Wadi Rum is a protected area in the south of Jordan filled with huge sandstone mountains, wide sandy valleys, narrow canyons and ancient rock carvings crafted by natural elements such as wind erosion. The Bedouin tribes still live among the mountains of Rum and their large goat-hair tents are a special feature of the landscape. The dramatic desert wilderness of wadi Rum, also known as ‘Valley of Moon’, can be explored by foot, on camels or by navigating in ATVs.
History of Wadi Rum
Wadi Rum has been inhabited by settlers since prehistoric times. The valley was a part of the Nabateans trade route in 1BC which stretched from Syria to Egypt. They left behind signs of their occupation including scriptures on the rocks and a temple which are more than 2000 years old. The Wadi Rum shot to fame in early 19th century, after the Arab revolt led by King Faisal and British officer T. E. Lawrence. Some popular tourist sites inside Wadi Rum are named after Lawrence of Arabia. Wadi Rum is home to the Zalabia Bedouin, who have been living a nomadic life in the valley for centuries.
I had a great encounter with these hospitable bedouins, with whom i spent a day navigating the sandy terrain and spent a night under the star studded open skies. The experience left lasting impressions on my mind, specially waking up under cool desert breeze.
Navigating dunes of Wadi Rum
We spent the day navigating sandy plains of Wadi Rum intermittently studded with red dunes. Large sand dunes piled against rocky mountains created vivid panorama. It was fun to climb on top of these dunes and feel a gush of energy while staring into the distant horizon.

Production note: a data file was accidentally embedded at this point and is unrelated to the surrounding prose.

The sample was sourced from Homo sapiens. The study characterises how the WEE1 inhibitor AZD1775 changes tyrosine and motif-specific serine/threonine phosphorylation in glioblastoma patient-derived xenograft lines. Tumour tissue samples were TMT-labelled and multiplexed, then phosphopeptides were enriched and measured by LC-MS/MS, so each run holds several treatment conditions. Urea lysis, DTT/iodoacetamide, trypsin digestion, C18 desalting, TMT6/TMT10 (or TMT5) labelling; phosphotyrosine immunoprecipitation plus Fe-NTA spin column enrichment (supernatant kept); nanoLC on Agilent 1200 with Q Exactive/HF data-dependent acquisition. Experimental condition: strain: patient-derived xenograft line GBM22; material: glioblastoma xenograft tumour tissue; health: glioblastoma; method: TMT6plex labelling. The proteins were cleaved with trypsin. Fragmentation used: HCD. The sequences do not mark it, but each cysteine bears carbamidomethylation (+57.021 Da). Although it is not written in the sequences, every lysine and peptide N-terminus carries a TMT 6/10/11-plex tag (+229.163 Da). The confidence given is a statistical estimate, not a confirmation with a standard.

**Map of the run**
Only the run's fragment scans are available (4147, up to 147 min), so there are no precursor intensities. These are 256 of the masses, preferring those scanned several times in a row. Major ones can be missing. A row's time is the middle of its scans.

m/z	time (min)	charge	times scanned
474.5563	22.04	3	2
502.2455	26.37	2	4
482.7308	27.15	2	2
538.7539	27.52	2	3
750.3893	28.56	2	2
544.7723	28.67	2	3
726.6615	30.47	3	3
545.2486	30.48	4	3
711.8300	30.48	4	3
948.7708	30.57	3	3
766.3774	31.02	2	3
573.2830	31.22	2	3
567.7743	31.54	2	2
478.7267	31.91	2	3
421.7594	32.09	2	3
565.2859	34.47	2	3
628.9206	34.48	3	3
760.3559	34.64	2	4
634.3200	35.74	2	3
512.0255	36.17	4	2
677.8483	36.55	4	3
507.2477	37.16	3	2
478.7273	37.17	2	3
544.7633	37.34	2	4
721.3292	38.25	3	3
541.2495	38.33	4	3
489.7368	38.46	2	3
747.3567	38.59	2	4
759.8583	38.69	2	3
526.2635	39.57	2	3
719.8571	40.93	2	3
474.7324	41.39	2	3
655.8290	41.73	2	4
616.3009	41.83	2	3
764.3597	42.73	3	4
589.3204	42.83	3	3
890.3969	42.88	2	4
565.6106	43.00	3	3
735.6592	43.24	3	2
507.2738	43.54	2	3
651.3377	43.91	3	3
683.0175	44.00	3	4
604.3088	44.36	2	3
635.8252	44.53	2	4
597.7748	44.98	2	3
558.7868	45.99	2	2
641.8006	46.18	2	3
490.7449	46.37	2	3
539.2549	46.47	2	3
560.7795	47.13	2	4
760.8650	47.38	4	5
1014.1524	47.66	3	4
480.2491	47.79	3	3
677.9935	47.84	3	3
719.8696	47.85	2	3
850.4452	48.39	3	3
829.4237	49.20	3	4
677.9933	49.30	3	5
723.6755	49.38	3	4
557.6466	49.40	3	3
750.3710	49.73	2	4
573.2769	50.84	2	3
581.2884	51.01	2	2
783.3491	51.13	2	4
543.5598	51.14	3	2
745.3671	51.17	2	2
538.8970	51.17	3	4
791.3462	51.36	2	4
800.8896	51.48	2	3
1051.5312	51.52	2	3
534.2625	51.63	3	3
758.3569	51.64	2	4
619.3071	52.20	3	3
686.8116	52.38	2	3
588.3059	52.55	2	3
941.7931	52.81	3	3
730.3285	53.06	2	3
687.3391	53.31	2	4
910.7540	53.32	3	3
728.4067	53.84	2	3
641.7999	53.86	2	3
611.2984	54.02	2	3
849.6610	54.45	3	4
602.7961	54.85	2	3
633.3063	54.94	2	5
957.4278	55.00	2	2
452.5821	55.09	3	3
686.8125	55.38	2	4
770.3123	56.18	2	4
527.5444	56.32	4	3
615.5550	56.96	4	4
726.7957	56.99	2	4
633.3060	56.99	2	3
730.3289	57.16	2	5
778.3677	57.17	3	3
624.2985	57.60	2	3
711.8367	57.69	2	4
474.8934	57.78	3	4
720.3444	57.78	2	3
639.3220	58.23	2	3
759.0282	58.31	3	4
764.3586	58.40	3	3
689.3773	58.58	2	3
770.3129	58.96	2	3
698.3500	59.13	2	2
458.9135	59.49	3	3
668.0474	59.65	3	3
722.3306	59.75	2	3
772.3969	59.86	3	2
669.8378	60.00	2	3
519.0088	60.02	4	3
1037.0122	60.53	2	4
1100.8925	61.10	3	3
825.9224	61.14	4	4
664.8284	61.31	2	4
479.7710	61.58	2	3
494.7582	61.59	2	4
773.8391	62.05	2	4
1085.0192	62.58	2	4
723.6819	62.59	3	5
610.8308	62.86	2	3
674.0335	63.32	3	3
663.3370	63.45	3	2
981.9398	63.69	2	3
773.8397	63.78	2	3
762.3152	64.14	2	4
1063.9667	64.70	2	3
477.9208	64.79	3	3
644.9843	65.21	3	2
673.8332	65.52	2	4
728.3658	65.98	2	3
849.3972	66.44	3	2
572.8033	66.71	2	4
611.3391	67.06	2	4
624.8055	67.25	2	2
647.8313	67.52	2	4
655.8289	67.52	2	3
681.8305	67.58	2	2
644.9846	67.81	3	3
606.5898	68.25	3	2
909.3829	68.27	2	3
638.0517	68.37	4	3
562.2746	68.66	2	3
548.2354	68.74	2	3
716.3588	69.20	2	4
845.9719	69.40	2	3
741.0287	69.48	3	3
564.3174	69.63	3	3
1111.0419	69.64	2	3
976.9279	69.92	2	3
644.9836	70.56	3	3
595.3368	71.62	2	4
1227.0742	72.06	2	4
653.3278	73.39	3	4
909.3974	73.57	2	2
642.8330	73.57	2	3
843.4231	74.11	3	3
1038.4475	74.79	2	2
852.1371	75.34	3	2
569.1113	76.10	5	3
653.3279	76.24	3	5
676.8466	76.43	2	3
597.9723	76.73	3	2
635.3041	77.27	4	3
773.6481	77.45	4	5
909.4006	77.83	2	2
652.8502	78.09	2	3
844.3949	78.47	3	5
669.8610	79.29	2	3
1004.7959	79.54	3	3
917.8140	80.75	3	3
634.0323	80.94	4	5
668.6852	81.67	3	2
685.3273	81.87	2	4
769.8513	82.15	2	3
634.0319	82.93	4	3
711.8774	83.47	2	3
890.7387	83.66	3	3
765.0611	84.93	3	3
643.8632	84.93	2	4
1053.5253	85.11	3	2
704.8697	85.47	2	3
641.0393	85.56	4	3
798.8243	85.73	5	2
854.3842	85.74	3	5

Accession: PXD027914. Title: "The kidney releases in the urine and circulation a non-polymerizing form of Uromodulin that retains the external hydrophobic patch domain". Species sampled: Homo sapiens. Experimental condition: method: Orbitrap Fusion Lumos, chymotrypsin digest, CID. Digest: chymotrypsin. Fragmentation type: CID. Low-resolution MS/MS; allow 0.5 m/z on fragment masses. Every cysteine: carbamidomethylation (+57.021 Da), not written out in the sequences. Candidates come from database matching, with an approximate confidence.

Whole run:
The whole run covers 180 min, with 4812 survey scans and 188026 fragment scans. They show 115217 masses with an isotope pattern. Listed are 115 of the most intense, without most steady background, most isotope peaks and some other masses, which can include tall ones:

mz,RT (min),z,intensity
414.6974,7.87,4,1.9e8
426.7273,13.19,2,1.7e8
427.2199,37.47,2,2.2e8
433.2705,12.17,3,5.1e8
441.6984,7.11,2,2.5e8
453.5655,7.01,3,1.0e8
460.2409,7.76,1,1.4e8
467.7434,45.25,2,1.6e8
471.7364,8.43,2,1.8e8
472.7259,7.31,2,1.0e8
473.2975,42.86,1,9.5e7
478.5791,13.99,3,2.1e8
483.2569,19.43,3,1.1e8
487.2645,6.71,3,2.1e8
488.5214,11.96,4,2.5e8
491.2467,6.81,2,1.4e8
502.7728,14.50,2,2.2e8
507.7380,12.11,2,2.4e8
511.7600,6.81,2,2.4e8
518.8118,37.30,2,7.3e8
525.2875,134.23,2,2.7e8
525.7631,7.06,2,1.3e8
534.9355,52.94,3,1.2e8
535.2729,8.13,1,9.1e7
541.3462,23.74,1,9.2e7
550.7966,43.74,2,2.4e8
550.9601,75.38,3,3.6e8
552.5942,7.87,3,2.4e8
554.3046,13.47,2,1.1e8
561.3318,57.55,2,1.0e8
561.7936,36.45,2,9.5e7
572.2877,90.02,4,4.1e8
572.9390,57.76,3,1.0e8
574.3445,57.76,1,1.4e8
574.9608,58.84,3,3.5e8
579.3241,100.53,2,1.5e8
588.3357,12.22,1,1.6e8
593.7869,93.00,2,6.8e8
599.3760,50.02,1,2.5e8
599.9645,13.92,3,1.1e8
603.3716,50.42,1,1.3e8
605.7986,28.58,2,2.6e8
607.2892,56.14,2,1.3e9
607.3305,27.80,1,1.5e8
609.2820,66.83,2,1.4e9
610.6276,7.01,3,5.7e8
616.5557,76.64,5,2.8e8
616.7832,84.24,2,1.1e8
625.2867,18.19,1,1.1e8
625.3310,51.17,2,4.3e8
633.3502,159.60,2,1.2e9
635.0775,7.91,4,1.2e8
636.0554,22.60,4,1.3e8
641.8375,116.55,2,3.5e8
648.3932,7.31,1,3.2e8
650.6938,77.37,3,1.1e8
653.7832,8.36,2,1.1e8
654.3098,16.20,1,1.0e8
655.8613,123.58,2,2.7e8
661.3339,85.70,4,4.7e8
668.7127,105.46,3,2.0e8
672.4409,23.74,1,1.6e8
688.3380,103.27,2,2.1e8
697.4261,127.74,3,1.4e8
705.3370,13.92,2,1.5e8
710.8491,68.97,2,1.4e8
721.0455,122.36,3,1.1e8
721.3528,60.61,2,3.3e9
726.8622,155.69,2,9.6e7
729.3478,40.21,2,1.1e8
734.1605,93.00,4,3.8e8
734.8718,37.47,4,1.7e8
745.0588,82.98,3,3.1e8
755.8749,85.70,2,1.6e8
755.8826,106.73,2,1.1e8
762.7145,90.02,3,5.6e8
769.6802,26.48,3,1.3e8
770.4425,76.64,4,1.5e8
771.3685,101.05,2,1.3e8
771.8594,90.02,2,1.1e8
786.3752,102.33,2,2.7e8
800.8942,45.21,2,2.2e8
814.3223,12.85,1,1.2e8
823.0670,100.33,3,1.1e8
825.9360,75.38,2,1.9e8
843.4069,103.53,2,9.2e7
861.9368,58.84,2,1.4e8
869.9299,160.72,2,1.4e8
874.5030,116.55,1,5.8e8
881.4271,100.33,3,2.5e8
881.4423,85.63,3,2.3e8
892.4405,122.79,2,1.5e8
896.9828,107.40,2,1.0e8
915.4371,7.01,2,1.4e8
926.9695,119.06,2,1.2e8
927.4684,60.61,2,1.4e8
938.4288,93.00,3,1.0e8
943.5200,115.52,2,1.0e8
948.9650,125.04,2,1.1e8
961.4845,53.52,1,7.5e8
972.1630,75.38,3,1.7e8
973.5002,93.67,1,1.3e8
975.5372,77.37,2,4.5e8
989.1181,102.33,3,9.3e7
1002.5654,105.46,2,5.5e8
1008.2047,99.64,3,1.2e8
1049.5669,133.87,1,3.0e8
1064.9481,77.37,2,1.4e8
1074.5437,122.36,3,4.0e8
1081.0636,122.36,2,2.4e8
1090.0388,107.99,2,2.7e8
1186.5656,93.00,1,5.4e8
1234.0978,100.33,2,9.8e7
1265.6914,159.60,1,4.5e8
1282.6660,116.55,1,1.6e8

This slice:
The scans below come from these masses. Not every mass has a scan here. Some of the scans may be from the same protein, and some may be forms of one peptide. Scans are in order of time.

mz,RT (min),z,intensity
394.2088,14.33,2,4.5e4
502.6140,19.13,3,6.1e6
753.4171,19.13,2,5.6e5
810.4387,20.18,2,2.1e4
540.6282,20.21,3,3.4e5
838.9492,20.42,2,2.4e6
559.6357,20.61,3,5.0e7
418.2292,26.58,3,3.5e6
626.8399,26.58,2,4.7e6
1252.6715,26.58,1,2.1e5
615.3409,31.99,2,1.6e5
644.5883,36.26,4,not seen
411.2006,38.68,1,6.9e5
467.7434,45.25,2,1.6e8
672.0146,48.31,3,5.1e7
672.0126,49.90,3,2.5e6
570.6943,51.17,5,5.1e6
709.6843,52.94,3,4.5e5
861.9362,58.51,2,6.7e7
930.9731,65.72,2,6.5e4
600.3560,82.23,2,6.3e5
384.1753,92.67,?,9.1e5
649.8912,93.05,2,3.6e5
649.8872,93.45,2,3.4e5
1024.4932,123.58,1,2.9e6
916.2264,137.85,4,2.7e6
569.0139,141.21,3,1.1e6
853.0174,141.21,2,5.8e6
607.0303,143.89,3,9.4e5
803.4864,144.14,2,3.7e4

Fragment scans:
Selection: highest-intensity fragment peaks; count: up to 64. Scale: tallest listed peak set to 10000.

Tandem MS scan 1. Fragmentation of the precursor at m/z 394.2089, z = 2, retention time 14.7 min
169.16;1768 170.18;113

Long drive in the desert led us to Jabal Umm Fruth Bridge, one of the several natural arches in Wadi Rum. Gazing from the ground, the climb to the spectacular natural rock arch seemed steep and quite high up. It was challenging, but the arduous climb was made easy as Atallah held my hand and guided me to fix my feet in niches and crevices to push forward. Reaching the summit was rewarded with stunning view of the wadi from the top. We celebrated our victory with a little dance and posing for pictures. The driver friend on the ground did a great job at capturing some awesome images.
Nabateans in Wadi Rum
While on the way to the natural arch, we stopped at Anfashieh Mountains where Nabateans Inscriptions can be found on the sheer rock cuts. It was fascinating to witness the drawings of animals, humans, and camel caravans inscribed almost 2000 years back.
After almost 6 hours of running wild in the desert, we arrived at a sunset point. Tourists from all over Wadi Rum had assembled with their 4X4 lining up at the base of the dune. I climbed up on a quiet edge and waited in silence for the sun to go down. Though there was a crowd of locals as well as tourists, it seemed unusually quiet, as if everyone waited in anticipation for the grand spectacle to commence. From the edge i was able to capture dramatic views of Wadi Rum as the sun sank below the horizon. I could hear people clapping, Attallah explained they were Jordanians who clap when the sun goes down!
Sleeping under the stars in Wadi Rum